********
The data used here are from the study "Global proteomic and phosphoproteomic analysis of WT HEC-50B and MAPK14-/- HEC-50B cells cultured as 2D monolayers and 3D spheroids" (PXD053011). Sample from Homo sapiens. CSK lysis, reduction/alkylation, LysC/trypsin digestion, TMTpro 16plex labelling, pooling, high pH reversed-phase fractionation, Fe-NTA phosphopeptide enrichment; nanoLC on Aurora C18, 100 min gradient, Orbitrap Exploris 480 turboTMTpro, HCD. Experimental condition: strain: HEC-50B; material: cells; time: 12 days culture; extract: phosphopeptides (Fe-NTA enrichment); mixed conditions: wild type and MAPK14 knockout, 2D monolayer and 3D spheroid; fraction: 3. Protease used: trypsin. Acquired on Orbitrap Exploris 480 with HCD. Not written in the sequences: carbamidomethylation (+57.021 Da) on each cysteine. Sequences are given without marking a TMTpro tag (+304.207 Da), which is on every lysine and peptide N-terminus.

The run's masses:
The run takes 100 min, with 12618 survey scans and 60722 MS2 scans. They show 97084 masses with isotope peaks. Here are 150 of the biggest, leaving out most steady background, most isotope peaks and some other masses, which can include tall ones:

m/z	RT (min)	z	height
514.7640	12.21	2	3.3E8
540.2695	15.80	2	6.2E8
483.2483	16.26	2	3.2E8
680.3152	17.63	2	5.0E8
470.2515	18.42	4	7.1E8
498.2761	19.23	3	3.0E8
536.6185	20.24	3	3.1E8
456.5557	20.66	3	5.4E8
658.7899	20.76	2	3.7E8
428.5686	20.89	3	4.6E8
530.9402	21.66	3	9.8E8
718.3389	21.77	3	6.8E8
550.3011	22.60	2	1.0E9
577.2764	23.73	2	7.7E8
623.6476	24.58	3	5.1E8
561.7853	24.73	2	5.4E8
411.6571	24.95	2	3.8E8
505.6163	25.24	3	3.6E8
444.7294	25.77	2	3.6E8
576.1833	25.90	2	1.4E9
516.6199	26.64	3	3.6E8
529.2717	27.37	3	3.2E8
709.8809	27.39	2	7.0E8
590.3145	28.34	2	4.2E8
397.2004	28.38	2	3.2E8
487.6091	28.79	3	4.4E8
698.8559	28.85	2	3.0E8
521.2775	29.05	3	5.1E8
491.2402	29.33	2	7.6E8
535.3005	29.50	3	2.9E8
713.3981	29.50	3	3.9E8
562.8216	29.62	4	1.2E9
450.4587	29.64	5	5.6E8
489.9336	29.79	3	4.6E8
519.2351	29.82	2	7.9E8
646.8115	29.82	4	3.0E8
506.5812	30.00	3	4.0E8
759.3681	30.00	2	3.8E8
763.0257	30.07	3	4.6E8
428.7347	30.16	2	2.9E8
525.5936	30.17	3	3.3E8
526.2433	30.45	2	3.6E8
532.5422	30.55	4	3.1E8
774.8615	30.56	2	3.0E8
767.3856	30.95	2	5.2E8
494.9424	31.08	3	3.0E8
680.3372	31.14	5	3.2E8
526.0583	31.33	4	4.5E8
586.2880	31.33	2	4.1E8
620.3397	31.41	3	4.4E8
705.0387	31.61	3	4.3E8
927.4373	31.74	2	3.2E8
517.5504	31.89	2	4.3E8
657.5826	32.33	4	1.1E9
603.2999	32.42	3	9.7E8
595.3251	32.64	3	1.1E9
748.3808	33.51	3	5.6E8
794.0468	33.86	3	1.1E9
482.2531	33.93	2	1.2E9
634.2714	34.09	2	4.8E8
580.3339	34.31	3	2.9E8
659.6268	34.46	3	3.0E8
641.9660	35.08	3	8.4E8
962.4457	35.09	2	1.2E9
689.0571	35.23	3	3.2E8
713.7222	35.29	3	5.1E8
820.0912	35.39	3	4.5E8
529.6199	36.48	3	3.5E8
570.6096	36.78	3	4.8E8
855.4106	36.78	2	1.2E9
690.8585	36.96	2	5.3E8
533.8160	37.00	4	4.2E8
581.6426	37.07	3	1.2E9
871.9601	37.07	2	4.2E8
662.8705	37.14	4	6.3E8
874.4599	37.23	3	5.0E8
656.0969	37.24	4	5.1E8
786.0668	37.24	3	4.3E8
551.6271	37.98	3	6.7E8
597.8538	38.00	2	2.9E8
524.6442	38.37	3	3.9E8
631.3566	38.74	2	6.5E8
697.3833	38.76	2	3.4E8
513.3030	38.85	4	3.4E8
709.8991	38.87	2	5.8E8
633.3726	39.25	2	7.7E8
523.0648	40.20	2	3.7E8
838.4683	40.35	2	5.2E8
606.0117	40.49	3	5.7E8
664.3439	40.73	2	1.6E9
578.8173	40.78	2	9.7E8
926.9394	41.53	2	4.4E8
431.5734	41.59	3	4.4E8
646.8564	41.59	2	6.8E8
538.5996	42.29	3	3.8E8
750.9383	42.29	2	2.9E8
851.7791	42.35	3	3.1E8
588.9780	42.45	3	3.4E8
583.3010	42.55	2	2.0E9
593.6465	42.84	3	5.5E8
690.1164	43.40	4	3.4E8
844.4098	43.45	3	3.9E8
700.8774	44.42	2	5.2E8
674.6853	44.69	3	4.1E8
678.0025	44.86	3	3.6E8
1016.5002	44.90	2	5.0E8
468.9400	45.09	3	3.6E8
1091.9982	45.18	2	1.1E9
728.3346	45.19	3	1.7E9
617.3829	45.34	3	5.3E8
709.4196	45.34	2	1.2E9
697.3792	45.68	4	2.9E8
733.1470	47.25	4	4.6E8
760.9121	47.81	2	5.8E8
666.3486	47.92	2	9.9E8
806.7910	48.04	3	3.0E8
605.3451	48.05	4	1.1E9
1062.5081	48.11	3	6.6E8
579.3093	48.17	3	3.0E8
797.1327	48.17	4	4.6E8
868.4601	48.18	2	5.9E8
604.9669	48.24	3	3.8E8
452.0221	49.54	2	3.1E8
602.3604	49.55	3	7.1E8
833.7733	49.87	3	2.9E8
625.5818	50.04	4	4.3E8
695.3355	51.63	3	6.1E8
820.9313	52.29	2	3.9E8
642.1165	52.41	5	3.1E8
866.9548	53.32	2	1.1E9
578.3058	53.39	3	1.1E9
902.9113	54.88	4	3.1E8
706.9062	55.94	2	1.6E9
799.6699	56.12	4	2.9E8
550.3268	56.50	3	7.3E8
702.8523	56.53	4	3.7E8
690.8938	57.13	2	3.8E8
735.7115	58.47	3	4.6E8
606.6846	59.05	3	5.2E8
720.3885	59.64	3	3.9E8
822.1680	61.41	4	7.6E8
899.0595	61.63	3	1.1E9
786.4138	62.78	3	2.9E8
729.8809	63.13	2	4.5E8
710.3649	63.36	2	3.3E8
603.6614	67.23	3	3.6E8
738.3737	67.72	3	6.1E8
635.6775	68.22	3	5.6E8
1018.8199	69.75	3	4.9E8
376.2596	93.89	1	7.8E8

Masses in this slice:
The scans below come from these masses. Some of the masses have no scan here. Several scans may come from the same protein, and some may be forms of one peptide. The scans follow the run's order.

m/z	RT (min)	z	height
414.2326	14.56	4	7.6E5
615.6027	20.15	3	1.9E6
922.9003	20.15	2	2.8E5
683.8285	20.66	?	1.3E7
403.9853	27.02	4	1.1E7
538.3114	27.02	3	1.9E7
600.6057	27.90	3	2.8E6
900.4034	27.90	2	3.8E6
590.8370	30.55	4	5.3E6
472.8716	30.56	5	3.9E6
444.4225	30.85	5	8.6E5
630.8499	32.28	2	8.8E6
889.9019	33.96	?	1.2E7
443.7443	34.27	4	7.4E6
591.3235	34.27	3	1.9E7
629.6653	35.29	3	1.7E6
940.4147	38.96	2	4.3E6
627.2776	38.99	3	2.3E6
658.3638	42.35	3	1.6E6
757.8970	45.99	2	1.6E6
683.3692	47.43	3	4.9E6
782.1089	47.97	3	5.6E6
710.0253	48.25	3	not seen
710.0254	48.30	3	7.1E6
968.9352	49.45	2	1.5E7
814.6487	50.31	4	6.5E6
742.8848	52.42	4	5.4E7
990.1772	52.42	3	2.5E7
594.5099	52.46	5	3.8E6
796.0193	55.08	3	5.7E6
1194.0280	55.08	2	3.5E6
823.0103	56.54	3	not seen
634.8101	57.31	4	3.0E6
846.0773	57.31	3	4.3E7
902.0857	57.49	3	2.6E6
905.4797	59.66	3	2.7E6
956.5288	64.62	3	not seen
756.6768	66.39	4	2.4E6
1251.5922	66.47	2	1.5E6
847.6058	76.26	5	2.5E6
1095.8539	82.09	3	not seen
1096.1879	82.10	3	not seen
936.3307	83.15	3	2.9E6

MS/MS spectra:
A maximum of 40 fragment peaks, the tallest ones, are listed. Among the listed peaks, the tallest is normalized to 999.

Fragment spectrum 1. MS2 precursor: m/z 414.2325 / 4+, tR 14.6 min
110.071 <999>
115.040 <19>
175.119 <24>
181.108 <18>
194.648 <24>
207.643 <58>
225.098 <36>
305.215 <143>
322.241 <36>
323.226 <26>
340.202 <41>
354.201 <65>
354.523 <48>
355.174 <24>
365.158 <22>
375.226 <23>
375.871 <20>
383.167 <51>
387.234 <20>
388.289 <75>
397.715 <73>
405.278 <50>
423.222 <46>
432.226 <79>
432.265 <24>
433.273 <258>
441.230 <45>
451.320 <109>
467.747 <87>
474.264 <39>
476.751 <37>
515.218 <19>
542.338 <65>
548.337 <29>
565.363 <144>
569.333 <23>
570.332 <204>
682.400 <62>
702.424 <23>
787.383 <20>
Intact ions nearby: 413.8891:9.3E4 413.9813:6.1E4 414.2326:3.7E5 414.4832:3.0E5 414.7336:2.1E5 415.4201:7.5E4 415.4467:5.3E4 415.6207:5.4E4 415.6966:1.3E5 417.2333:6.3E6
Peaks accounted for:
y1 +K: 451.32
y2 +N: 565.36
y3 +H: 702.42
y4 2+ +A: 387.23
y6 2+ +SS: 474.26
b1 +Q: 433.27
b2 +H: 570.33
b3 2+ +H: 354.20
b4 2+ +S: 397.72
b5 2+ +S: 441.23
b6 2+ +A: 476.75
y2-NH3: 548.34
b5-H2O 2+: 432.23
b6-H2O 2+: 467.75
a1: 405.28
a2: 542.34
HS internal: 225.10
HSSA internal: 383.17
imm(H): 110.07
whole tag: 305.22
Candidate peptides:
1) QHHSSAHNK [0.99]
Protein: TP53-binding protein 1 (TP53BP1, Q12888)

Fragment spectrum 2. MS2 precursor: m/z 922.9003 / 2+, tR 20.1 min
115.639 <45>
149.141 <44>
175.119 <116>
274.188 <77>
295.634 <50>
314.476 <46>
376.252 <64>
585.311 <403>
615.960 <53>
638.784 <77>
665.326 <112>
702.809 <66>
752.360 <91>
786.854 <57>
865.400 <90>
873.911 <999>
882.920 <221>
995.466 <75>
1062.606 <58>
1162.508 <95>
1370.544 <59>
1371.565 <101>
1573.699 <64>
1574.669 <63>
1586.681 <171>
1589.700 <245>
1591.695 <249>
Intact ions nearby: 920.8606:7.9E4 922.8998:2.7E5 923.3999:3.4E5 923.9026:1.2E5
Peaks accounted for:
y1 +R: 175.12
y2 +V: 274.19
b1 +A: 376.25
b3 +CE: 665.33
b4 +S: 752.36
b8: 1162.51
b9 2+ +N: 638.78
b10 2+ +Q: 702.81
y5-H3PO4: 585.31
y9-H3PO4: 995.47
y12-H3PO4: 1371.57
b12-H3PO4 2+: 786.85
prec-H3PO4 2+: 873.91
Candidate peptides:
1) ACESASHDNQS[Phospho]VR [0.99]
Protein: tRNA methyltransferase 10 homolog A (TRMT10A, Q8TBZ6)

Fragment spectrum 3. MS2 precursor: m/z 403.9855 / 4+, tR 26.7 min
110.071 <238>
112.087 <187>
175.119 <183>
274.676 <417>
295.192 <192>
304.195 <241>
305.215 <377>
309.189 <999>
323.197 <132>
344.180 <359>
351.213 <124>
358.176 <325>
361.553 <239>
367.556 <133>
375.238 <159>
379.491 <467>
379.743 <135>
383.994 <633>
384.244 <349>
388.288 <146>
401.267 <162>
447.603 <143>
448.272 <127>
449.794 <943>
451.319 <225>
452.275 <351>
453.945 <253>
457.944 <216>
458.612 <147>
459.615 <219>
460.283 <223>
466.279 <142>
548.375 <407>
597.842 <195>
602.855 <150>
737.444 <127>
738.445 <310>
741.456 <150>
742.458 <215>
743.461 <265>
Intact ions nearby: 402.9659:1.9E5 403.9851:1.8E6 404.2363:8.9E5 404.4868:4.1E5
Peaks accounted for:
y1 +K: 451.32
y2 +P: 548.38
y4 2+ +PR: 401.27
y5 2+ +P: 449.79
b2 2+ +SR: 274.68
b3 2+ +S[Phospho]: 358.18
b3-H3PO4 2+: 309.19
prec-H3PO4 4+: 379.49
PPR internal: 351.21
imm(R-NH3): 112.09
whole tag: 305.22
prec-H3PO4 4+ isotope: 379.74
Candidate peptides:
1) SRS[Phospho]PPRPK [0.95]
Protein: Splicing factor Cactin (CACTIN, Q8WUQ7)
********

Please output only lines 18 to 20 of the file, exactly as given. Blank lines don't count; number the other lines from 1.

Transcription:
577.2764	23.73	2	7.7E8
623.6476	24.58	3	5.1E8
561.7853	24.73	2	5.4E8